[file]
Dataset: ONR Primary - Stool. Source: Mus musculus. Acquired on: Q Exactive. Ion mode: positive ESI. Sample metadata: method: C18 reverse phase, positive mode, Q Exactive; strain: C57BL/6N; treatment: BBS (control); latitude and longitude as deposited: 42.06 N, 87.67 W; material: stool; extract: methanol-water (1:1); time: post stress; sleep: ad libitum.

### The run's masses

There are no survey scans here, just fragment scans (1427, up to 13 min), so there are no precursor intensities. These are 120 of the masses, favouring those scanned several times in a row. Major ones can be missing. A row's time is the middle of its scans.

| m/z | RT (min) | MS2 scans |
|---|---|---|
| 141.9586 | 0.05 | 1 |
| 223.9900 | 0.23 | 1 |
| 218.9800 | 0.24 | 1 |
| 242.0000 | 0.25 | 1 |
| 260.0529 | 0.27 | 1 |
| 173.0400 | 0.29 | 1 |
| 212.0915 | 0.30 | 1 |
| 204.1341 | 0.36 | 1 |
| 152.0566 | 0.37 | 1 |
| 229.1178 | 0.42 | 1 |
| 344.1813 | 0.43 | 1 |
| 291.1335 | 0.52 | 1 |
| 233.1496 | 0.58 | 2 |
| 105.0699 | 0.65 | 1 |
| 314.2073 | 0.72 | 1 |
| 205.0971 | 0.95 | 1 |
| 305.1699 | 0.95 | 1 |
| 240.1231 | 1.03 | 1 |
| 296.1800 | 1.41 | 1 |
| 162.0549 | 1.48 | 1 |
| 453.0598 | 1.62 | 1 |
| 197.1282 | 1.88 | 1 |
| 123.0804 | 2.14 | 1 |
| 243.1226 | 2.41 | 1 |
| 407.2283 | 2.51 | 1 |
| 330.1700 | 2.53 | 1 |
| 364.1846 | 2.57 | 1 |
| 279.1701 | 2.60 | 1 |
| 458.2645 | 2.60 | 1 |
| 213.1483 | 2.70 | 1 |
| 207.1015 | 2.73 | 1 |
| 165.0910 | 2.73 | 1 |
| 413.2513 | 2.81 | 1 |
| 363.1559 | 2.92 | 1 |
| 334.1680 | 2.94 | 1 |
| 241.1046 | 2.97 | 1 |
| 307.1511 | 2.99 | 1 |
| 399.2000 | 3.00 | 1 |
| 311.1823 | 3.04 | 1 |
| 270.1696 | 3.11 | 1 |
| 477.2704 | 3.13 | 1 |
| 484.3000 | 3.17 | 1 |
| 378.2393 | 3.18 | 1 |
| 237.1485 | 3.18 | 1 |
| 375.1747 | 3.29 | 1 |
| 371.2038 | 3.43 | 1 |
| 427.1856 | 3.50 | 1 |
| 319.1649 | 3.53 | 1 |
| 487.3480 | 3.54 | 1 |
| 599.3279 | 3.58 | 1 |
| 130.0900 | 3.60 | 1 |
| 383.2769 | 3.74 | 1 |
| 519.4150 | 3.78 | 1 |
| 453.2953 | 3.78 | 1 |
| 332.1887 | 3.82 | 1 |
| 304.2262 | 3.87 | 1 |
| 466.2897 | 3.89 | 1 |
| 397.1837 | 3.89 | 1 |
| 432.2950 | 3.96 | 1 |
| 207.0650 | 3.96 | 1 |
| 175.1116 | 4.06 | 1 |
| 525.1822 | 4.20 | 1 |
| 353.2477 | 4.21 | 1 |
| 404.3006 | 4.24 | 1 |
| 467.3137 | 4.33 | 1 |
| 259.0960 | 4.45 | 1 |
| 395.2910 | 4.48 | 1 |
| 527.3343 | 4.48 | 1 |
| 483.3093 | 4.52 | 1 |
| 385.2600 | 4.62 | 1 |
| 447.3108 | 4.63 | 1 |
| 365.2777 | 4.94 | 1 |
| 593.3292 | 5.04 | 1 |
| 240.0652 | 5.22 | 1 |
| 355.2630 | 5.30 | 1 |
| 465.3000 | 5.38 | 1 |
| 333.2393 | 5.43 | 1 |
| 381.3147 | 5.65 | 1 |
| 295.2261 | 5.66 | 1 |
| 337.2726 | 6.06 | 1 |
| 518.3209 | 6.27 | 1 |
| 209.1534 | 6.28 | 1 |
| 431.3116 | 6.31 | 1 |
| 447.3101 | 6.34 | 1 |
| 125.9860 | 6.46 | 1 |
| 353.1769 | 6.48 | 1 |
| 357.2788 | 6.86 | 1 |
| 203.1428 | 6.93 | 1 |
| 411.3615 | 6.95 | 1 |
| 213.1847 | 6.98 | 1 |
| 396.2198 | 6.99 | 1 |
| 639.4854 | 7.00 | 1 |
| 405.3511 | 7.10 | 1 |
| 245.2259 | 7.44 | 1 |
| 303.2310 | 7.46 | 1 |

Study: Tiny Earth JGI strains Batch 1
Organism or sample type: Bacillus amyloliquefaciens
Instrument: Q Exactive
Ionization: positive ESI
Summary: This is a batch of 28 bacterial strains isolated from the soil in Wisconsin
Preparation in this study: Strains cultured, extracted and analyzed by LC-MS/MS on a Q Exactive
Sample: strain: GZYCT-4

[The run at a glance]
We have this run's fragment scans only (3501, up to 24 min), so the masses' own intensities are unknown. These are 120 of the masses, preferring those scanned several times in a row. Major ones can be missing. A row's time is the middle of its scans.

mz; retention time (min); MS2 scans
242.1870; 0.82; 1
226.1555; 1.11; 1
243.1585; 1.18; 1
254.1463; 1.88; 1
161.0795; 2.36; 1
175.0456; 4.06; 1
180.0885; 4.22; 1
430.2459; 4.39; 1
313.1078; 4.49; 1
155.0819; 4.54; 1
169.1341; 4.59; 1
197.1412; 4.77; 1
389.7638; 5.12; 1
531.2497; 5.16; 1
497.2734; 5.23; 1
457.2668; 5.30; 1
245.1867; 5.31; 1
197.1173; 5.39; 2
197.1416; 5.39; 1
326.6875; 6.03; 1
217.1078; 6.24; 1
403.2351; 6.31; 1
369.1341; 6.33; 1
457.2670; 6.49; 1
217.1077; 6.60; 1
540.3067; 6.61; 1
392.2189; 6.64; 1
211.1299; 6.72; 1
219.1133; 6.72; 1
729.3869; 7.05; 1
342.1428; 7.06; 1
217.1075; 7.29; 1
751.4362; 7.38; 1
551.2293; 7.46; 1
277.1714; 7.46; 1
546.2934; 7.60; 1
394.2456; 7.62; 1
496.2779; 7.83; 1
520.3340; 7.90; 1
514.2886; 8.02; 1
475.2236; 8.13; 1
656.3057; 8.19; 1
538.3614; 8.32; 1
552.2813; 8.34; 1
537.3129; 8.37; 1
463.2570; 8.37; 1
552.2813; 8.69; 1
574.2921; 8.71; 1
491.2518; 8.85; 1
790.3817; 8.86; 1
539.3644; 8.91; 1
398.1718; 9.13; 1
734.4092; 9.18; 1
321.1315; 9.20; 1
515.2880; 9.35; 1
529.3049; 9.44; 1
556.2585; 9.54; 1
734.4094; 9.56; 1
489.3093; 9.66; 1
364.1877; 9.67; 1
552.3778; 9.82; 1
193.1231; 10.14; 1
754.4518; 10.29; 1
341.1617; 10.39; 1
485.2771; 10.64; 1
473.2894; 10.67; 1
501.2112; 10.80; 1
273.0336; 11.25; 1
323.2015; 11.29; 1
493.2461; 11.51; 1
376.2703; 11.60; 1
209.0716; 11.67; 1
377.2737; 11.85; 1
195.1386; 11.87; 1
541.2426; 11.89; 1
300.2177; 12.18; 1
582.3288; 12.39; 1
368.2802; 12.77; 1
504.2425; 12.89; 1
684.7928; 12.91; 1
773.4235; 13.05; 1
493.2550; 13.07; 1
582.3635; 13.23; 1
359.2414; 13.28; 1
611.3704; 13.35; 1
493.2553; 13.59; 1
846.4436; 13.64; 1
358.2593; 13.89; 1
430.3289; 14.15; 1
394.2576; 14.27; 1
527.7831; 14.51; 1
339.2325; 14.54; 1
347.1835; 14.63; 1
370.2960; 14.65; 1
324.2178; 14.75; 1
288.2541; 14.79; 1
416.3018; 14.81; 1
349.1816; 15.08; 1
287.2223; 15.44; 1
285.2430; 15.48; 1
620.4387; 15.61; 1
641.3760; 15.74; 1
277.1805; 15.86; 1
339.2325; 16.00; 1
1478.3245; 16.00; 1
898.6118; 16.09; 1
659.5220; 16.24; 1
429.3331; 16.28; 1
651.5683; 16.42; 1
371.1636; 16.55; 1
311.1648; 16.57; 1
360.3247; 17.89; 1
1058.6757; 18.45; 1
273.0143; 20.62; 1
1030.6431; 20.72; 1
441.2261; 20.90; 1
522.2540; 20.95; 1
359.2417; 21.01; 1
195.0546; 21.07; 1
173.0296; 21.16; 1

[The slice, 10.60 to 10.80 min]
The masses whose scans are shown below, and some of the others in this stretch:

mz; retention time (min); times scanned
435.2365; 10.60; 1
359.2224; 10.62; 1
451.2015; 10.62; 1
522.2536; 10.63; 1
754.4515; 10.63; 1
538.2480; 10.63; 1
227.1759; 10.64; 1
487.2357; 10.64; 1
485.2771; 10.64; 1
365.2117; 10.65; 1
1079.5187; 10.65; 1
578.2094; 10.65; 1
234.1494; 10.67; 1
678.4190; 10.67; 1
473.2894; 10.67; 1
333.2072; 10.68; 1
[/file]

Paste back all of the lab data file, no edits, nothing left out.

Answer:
Dataset: ONR Primary - Stool. Source: Mus musculus. Acquired on: Q Exactive. Ion mode: positive ESI. Sample metadata: method: C18 reverse phase, positive mode, Q Exactive; strain: C57BL/6N; treatment: BBS (control); latitude and longitude as deposited: 42.06 N, 87.67 W; material: stool; extract: methanol-water (1:1); time: post stress; sleep: ad libitum.

### The run's masses

There are no survey scans here, just fragment scans (1427, up to 13 min), so there are no precursor intensities. These are 120 of the masses, favouring those scanned several times in a row. Major ones can be missing. A row's time is the middle of its scans.

| m/z | RT (min) | MS2 scans |
|---|---|---|
| 141.9586 | 0.05 | 1 |
| 223.9900 | 0.23 | 1 |
| 218.9800 | 0.24 | 1 |
| 242.0000 | 0.25 | 1 |
| 260.0529 | 0.27 | 1 |
| 173.0400 | 0.29 | 1 |
| 212.0915 | 0.30 | 1 |
| 204.1341 | 0.36 | 1 |
| 152.0566 | 0.37 | 1 |
| 229.1178 | 0.42 | 1 |
| 344.1813 | 0.43 | 1 |
| 291.1335 | 0.52 | 1 |
| 233.1496 | 0.58 | 2 |
| 105.0699 | 0.65 | 1 |
| 314.2073 | 0.72 | 1 |
| 205.0971 | 0.95 | 1 |
| 305.1699 | 0.95 | 1 |
| 240.1231 | 1.03 | 1 |
| 296.1800 | 1.41 | 1 |
| 162.0549 | 1.48 | 1 |
| 453.0598 | 1.62 | 1 |
| 197.1282 | 1.88 | 1 |
| 123.0804 | 2.14 | 1 |
| 243.1226 | 2.41 | 1 |
| 407.2283 | 2.51 | 1 |
| 330.1700 | 2.53 | 1 |
| 364.1846 | 2.57 | 1 |
| 279.1701 | 2.60 | 1 |
| 458.2645 | 2.60 | 1 |
| 213.1483 | 2.70 | 1 |
| 207.1015 | 2.73 | 1 |
| 165.0910 | 2.73 | 1 |
| 413.2513 | 2.81 | 1 |
| 363.1559 | 2.92 | 1 |
| 334.1680 | 2.94 | 1 |
| 241.1046 | 2.97 | 1 |
| 307.1511 | 2.99 | 1 |
| 399.2000 | 3.00 | 1 |
| 311.1823 | 3.04 | 1 |
| 270.1696 | 3.11 | 1 |
| 477.2704 | 3.13 | 1 |
| 484.3000 | 3.17 | 1 |
| 378.2393 | 3.18 | 1 |
| 237.1485 | 3.18 | 1 |
| 375.1747 | 3.29 | 1 |
| 371.2038 | 3.43 | 1 |
| 427.1856 | 3.50 | 1 |
| 319.1649 | 3.53 | 1 |
| 487.3480 | 3.54 | 1 |
| 599.3279 | 3.58 | 1 |
| 130.0900 | 3.60 | 1 |
| 383.2769 | 3.74 | 1 |
| 519.4150 | 3.78 | 1 |
| 453.2953 | 3.78 | 1 |
| 332.1887 | 3.82 | 1 |
| 304.2262 | 3.87 | 1 |
| 466.2897 | 3.89 | 1 |
| 397.1837 | 3.89 | 1 |
| 432.2950 | 3.96 | 1 |
| 207.0650 | 3.96 | 1 |
| 175.1116 | 4.06 | 1 |
| 525.1822 | 4.20 | 1 |
| 353.2477 | 4.21 | 1 |
| 404.3006 | 4.24 | 1 |
| 467.3137 | 4.33 | 1 |
| 259.0960 | 4.45 | 1 |
| 395.2910 | 4.48 | 1 |
| 527.3343 | 4.48 | 1 |
| 483.3093 | 4.52 | 1 |
| 385.2600 | 4.62 | 1 |
| 447.3108 | 4.63 | 1 |
| 365.2777 | 4.94 | 1 |
| 593.3292 | 5.04 | 1 |
| 240.0652 | 5.22 | 1 |
| 355.2630 | 5.30 | 1 |
| 465.3000 | 5.38 | 1 |
| 333.2393 | 5.43 | 1 |
| 381.3147 | 5.65 | 1 |
| 295.2261 | 5.66 | 1 |
| 337.2726 | 6.06 | 1 |
| 518.3209 | 6.27 | 1 |
| 209.1534 | 6.28 | 1 |
| 431.3116 | 6.31 | 1 |
| 447.3101 | 6.34 | 1 |
| 125.9860 | 6.46 | 1 |
| 353.1769 | 6.48 | 1 |
| 357.2788 | 6.86 | 1 |
| 203.1428 | 6.93 | 1 |
| 411.3615 | 6.95 | 1 |
| 213.1847 | 6.98 | 1 |
| 396.2198 | 6.99 | 1 |
| 639.4854 | 7.00 | 1 |
| 405.3511 | 7.10 | 1 |
| 245.2259 | 7.44 | 1 |
| 303.2310 | 7.46 | 1 |

Study: Tiny Earth JGI strains Batch 1
Organism or sample type: Bacillus amyloliquefaciens
Instrument: Q Exactive
Ionization: positive ESI
Summary: This is a batch of 28 bacterial strains isolated from the soil in Wisconsin
Preparation in this study: Strains cultured, extracted and analyzed by LC-MS/MS on a Q Exactive
Sample: strain: GZYCT-4

[The run at a glance]
We have this run's fragment scans only (3501, up to 24 min), so the masses' own intensities are unknown. These are 120 of the masses, preferring those scanned several times in a row. Major ones can be missing. A row's time is the middle of its scans.

mz; retention time (min); MS2 scans
242.1870; 0.82; 1
226.1555; 1.11; 1
243.1585; 1.18; 1
254.1463; 1.88; 1
161.0795; 2.36; 1
175.0456; 4.06; 1
180.0885; 4.22; 1
430.2459; 4.39; 1
313.1078; 4.49; 1
155.0819; 4.54; 1
169.1341; 4.59; 1
197.1412; 4.77; 1
389.7638; 5.12; 1
531.2497; 5.16; 1
497.2734; 5.23; 1
457.2668; 5.30; 1
245.1867; 5.31; 1
197.1173; 5.39; 2
197.1416; 5.39; 1
326.6875; 6.03; 1
217.1078; 6.24; 1
403.2351; 6.31; 1
369.1341; 6.33; 1
457.2670; 6.49; 1
217.1077; 6.60; 1
540.3067; 6.61; 1
392.2189; 6.64; 1
211.1299; 6.72; 1
219.1133; 6.72; 1
729.3869; 7.05; 1
342.1428; 7.06; 1
217.1075; 7.29; 1
751.4362; 7.38; 1
551.2293; 7.46; 1
277.1714; 7.46; 1
546.2934; 7.60; 1
394.2456; 7.62; 1
496.2779; 7.83; 1
520.3340; 7.90; 1
514.2886; 8.02; 1
475.2236; 8.13; 1
656.3057; 8.19; 1
538.3614; 8.32; 1
552.2813; 8.34; 1
537.3129; 8.37; 1
463.2570; 8.37; 1
552.2813; 8.69; 1
574.2921; 8.71; 1
491.2518; 8.85; 1
790.3817; 8.86; 1
539.3644; 8.91; 1
398.1718; 9.13; 1
734.4092; 9.18; 1
321.1315; 9.20; 1
515.2880; 9.35; 1
529.3049; 9.44; 1
556.2585; 9.54; 1
734.4094; 9.56; 1
489.3093; 9.66; 1
364.1877; 9.67; 1
552.3778; 9.82; 1
193.1231; 10.14; 1
754.4518; 10.29; 1
341.1617; 10.39; 1
485.2771; 10.64; 1
473.2894; 10.67; 1
501.2112; 10.80; 1
273.0336; 11.25; 1
323.2015; 11.29; 1
493.2461; 11.51; 1
376.2703; 11.60; 1
209.0716; 11.67; 1
377.2737; 11.85; 1
195.1386; 11.87; 1
541.2426; 11.89; 1
300.2177; 12.18; 1
582.3288; 12.39; 1
368.2802; 12.77; 1
504.2425; 12.89; 1
684.7928; 12.91; 1
773.4235; 13.05; 1
493.2550; 13.07; 1
582.3635; 13.23; 1
359.2414; 13.28; 1
611.3704; 13.35; 1
493.2553; 13.59; 1
846.4436; 13.64; 1
358.2593; 13.89; 1
430.3289; 14.15; 1
394.2576; 14.27; 1
527.7831; 14.51; 1
339.2325; 14.54; 1
347.1835; 14.63; 1
370.2960; 14.65; 1
324.2178; 14.75; 1
288.2541; 14.79; 1
416.3018; 14.81; 1
349.1816; 15.08; 1
287.2223; 15.44; 1
285.2430; 15.48; 1
620.4387; 15.61; 1
641.3760; 15.74; 1
277.1805; 15.86; 1
339.2325; 16.00; 1
1478.3245; 16.00; 1
898.6118; 16.09; 1
659.5220; 16.24; 1
429.3331; 16.28; 1
651.5683; 16.42; 1
371.1636; 16.55; 1
311.1648; 16.57; 1
360.3247; 17.89; 1
1058.6757; 18.45; 1
273.0143; 20.62; 1
1030.6431; 20.72; 1
441.2261; 20.90; 1
522.2540; 20.95; 1
359.2417; 21.01; 1
195.0546; 21.07; 1
173.0296; 21.16; 1

[The slice, 10.60 to 10.80 min]
The masses whose scans are shown below, and some of the others in this stretch:

mz; retention time (min); times scanned
435.2365; 10.60; 1
359.2224; 10.62; 1
451.2015; 10.62; 1
522.2536; 10.63; 1
754.4515; 10.63; 1
538.2480; 10.63; 1
227.1759; 10.64; 1
487.2357; 10.64; 1
485.2771; 10.64; 1
365.2117; 10.65; 1
1079.5187; 10.65; 1
578.2094; 10.65; 1
234.1494; 10.67; 1
678.4190; 10.67; 1
473.2894; 10.67; 1
333.2072; 10.68; 1